stocking, caddis-garter, smooth-tongue, Spanish-pouch—

Fran.
O Lord, sir, what do you mean?

Prince.
Why, then, your brown bastard is
your only drink; for look you, Francis, your
white canvas doublet will sully: in Barbary,
sir, it cannot come to so much.

Fran.
What, sir?

Poins.
[Within]
Francis!

Prince.
Away, you rogue! dost thou not
hear them call? [Here they both call him; the drawer stands amazed, not knowing which way to go. Enter Vintner.

Vint.
What, standest thou still, and hearest
such a calling? Look to the guests within.
[Exit Francis.] My lord, old Sir John, with
half-a-dozen more, are at the door: shall I let
them in?

Prince.
Let them alone awhile, and then
open the door. [Exit Vintner.] Poins! Re-enter POINS.

Poins.
Anon, anon, sir.

Prince.
Sirrah, Falstaff and the rest of the
thieves are at the door: shall we be merry?

Poins.
As merry as crickets, my lad. But
hark ye; what cunning match have you made
with this jest of the drawer? come, what's
the issue?

Prince.
I am now of all humours that have
showed themselves humours since the old
days of goodman Adam to the pupil age of
this present twelve o'clock at midnight. Re-enter FRANCIS.
What's o'clock, Francis?

Fran.
Anon, anon, sir. [Exit.

Prince.
That ever this fellow should have
fewer words than a parrot, and yet the son of
a woman! His industry is up-stairs and
down-stairs; his eloquence the parcel of reckoning.
I am not yet of Percy's mind, the
Hotspur of the north; he that kills me some
six or seven dozen of Scots at a breakfast,
washes his hands, and says to his wife 'Fie
upon this quiet life! I want work.' 'O my
sweet Harry,' says she, 'how many hast thou
killed to-day?' 'Give my roan horse a
drench,' says he; and answers 'Some fourteen,'
an hour after; 'a trifle, a trifle.' I
prithee, call in Falstaff: I'll play Percy, and
that damned brawn shall play Dame Mortimer
his wife. 'Rivo!' says the drunkard.
Call in ribs, call in tallow. Enter FALSTAFF, GADSHILL, BARDOLPH, and PETO; FRANCIS following with wine.

Poins.
Welcome, Jack: where hast thou
been?

Fal.
A plague of all cowards, I say, and a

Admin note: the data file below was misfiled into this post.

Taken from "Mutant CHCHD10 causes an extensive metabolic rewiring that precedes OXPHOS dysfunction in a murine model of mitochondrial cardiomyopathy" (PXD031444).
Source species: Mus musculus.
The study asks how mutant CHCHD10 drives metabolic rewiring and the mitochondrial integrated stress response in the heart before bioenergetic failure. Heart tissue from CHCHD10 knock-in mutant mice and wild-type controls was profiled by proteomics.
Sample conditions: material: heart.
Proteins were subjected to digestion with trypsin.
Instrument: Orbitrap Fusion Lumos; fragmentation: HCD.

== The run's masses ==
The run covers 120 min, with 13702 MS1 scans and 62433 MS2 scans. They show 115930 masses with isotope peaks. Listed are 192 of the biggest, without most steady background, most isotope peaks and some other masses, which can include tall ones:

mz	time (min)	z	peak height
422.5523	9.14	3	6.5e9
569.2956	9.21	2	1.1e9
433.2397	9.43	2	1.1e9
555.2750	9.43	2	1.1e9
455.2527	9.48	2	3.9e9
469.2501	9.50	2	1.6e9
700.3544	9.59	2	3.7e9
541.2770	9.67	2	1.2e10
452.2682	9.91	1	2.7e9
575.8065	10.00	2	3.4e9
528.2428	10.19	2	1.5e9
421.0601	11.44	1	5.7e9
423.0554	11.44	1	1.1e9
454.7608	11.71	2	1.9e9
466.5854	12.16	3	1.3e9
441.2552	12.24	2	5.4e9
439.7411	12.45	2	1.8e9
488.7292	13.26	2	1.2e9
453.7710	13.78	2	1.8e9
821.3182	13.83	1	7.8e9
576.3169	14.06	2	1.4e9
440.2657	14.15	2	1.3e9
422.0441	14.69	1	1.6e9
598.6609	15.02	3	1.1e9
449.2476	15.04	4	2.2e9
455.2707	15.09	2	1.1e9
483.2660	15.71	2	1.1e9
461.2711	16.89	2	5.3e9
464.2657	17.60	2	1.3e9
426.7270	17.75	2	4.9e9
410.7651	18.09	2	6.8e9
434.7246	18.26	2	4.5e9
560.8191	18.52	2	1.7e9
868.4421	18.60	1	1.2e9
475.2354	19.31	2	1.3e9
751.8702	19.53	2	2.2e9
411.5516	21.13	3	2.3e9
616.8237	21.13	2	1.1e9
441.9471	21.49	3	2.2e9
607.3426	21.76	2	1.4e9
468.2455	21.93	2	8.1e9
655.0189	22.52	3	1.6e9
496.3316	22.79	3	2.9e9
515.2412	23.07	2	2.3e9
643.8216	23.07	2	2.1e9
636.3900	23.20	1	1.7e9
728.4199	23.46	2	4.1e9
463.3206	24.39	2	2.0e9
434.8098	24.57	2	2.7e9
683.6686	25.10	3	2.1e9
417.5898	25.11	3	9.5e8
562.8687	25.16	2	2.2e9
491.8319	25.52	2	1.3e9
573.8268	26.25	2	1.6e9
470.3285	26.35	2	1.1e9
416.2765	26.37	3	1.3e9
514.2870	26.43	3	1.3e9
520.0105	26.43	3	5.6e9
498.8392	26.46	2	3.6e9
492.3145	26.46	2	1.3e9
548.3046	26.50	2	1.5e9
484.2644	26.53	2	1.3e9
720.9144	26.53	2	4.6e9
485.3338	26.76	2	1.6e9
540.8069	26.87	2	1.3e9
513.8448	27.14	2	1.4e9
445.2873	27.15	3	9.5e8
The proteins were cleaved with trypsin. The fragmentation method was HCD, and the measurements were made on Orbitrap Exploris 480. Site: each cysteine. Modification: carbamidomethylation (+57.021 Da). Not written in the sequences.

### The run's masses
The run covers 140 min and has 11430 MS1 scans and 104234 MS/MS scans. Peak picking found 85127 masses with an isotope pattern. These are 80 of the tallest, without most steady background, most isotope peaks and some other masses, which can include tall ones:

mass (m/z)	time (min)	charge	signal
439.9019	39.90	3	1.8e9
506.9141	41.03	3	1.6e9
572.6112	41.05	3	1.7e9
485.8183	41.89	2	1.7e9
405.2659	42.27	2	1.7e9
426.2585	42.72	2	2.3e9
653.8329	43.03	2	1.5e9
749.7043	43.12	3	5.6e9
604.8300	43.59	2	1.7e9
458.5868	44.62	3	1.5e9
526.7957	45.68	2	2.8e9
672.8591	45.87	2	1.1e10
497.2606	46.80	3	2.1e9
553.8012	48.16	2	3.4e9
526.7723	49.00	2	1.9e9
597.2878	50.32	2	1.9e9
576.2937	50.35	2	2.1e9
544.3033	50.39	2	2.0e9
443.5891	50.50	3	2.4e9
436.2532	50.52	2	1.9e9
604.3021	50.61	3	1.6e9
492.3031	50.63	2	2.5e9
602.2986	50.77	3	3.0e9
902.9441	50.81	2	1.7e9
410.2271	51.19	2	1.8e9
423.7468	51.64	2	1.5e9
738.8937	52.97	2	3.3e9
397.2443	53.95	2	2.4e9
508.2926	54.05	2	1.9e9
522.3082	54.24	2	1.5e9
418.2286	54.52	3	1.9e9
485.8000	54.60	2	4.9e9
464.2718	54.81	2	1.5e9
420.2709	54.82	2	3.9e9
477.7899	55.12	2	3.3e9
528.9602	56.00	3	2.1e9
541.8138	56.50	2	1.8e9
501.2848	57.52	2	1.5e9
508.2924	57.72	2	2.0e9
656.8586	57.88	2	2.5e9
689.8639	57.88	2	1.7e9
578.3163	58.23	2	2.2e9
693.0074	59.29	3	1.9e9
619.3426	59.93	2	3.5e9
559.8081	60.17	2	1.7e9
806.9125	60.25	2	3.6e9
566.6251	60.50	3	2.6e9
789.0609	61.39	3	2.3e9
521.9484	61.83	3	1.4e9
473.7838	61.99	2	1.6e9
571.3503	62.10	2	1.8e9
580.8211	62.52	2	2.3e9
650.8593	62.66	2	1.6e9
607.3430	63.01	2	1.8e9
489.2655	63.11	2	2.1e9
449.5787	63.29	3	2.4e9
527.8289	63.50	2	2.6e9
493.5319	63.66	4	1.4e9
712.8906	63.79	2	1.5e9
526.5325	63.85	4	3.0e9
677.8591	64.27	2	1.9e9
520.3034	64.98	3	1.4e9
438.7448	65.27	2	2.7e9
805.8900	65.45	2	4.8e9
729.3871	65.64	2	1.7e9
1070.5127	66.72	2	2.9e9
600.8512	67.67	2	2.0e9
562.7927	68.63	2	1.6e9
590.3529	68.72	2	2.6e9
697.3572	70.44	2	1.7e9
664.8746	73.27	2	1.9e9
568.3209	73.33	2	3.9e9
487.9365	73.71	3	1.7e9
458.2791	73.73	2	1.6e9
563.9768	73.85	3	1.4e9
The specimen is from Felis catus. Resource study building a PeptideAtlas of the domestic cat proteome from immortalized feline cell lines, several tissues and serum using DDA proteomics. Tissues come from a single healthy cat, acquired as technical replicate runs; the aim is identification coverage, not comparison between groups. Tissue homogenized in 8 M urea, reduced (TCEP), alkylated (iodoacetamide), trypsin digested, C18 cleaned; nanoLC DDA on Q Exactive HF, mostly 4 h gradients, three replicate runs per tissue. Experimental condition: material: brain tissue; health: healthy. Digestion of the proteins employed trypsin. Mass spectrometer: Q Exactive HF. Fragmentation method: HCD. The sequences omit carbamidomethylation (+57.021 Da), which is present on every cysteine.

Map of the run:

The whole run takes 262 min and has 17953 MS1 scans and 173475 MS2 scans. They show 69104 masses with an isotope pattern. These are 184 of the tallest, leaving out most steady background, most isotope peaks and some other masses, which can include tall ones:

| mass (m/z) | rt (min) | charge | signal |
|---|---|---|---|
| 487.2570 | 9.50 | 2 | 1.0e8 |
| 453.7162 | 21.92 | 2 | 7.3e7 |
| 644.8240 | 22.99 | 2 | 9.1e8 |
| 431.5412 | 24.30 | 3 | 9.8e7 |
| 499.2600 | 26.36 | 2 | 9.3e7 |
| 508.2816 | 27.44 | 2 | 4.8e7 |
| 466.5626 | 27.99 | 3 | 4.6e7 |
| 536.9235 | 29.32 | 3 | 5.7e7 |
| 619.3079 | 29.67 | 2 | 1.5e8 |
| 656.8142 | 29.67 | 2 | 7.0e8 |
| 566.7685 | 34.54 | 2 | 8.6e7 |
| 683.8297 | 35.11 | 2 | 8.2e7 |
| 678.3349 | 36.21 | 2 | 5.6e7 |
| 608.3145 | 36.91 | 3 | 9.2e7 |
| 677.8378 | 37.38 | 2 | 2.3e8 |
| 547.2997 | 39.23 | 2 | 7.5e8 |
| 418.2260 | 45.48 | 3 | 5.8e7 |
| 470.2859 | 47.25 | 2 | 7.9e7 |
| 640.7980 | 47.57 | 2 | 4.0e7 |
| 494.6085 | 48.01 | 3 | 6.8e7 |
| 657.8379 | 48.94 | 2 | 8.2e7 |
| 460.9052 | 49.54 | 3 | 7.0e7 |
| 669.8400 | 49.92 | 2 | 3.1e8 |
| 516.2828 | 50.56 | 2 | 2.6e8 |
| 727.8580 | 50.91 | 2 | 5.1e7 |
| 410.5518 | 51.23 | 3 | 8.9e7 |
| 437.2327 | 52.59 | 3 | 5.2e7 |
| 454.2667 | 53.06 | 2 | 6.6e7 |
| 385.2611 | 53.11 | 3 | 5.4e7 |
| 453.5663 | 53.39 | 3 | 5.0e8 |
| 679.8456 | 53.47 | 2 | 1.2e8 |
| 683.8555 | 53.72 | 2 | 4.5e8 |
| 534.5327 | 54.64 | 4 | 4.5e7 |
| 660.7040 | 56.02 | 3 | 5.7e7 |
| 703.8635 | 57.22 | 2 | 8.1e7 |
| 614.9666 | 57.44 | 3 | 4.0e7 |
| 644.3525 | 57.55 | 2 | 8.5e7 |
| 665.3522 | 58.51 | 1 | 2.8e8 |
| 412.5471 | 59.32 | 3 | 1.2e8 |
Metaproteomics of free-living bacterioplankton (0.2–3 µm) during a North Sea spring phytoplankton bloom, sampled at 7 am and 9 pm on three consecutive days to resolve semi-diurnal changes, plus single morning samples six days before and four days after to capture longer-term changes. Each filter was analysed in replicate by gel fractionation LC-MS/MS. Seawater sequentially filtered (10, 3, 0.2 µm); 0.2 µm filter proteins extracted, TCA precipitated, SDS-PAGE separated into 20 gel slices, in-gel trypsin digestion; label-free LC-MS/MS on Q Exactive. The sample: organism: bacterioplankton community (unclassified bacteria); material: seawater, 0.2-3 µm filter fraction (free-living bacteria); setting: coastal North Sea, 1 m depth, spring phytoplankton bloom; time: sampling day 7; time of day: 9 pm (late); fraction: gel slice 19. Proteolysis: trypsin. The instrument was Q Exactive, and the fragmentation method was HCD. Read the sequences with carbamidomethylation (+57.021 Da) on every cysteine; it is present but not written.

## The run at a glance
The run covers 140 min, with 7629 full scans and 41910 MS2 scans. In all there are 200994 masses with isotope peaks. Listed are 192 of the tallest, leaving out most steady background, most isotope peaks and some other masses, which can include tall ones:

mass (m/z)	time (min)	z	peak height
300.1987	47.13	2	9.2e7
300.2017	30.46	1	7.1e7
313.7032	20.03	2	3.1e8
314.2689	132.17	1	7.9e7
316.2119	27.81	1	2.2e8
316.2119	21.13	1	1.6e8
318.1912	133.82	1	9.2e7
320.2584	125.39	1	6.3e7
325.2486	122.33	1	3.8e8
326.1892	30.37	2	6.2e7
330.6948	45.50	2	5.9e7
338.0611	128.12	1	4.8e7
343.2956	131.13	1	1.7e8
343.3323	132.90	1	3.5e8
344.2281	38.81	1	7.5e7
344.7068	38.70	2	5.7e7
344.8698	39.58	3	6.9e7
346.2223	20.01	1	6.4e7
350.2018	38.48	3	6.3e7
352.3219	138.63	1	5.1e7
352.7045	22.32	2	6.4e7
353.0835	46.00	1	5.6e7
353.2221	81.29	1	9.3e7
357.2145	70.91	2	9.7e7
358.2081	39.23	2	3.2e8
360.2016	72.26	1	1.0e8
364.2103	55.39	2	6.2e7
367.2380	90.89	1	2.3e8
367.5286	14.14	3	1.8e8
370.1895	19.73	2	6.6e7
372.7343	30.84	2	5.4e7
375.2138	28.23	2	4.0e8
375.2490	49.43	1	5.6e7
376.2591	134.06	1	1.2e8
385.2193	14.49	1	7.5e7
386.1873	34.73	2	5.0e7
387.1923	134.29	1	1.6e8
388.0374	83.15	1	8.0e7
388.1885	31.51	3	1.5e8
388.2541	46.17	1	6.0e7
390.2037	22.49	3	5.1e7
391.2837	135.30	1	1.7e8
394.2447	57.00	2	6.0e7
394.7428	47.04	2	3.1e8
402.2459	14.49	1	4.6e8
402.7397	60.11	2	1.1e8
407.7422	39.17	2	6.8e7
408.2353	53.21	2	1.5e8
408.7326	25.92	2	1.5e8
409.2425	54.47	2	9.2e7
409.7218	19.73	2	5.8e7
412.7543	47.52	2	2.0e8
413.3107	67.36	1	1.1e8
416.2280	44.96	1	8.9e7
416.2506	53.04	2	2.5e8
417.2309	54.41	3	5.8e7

vengeance too! marry, and amen! Give me
a cup of sack, boy. Ere I lead this life long,
I'll sew nether stocks and mend them and
foot them too. A plague of all cowards!
Give me a cup of sack, rogue. Is there no
virtue extant? [He drinks.

Prince.
Didst thou never see Titan kiss a
dish of butter? pitiful-hearted Titan, that
melted at the sweet tale of the sun's! if thou
didst, then behold that compound.

Fal.
You rogue, here's lime in this sack
too: there is nothing but roguery to be found
in villanous man: yet a coward is worse than
a cup of sack with lime in it. A villanous
coward! Go thy ways, old Jack; die when
thou wilt, if manhood, good manhood, be not
forgot upon the face of the earth, then am I
a shotten herring. There live not three good
men unhanged in England; and one of them
is fat and grows old: God help the while! a
bad world, I say. I would I were a weaver;
I could sing psalms or any thing. A plague of
all cowards, I say still.

Prince.
How now, wool-sack! what mutter
you?

Fal.
A king's son. If I do not beat thee
out of thy kingdom with a dagger of lath, and
drive all thy subjects afore thee like a flock of
wild-geese, I'll never wear hair on my face
more. You Prince of Wales!

Prince.
Why, you whoreson round man,
what's the matter?

Fal.
Are not you a coward? answer me
to that: and Poins there?

Poins.
'Zounds, ye fat paunch, an ye call (160)
me coward, by the Lord, I'll stab thee.

Fal.
I call thee coward! I'll see thee
damned ere I call thee coward: but I would
give a thousand pound I could run as fast as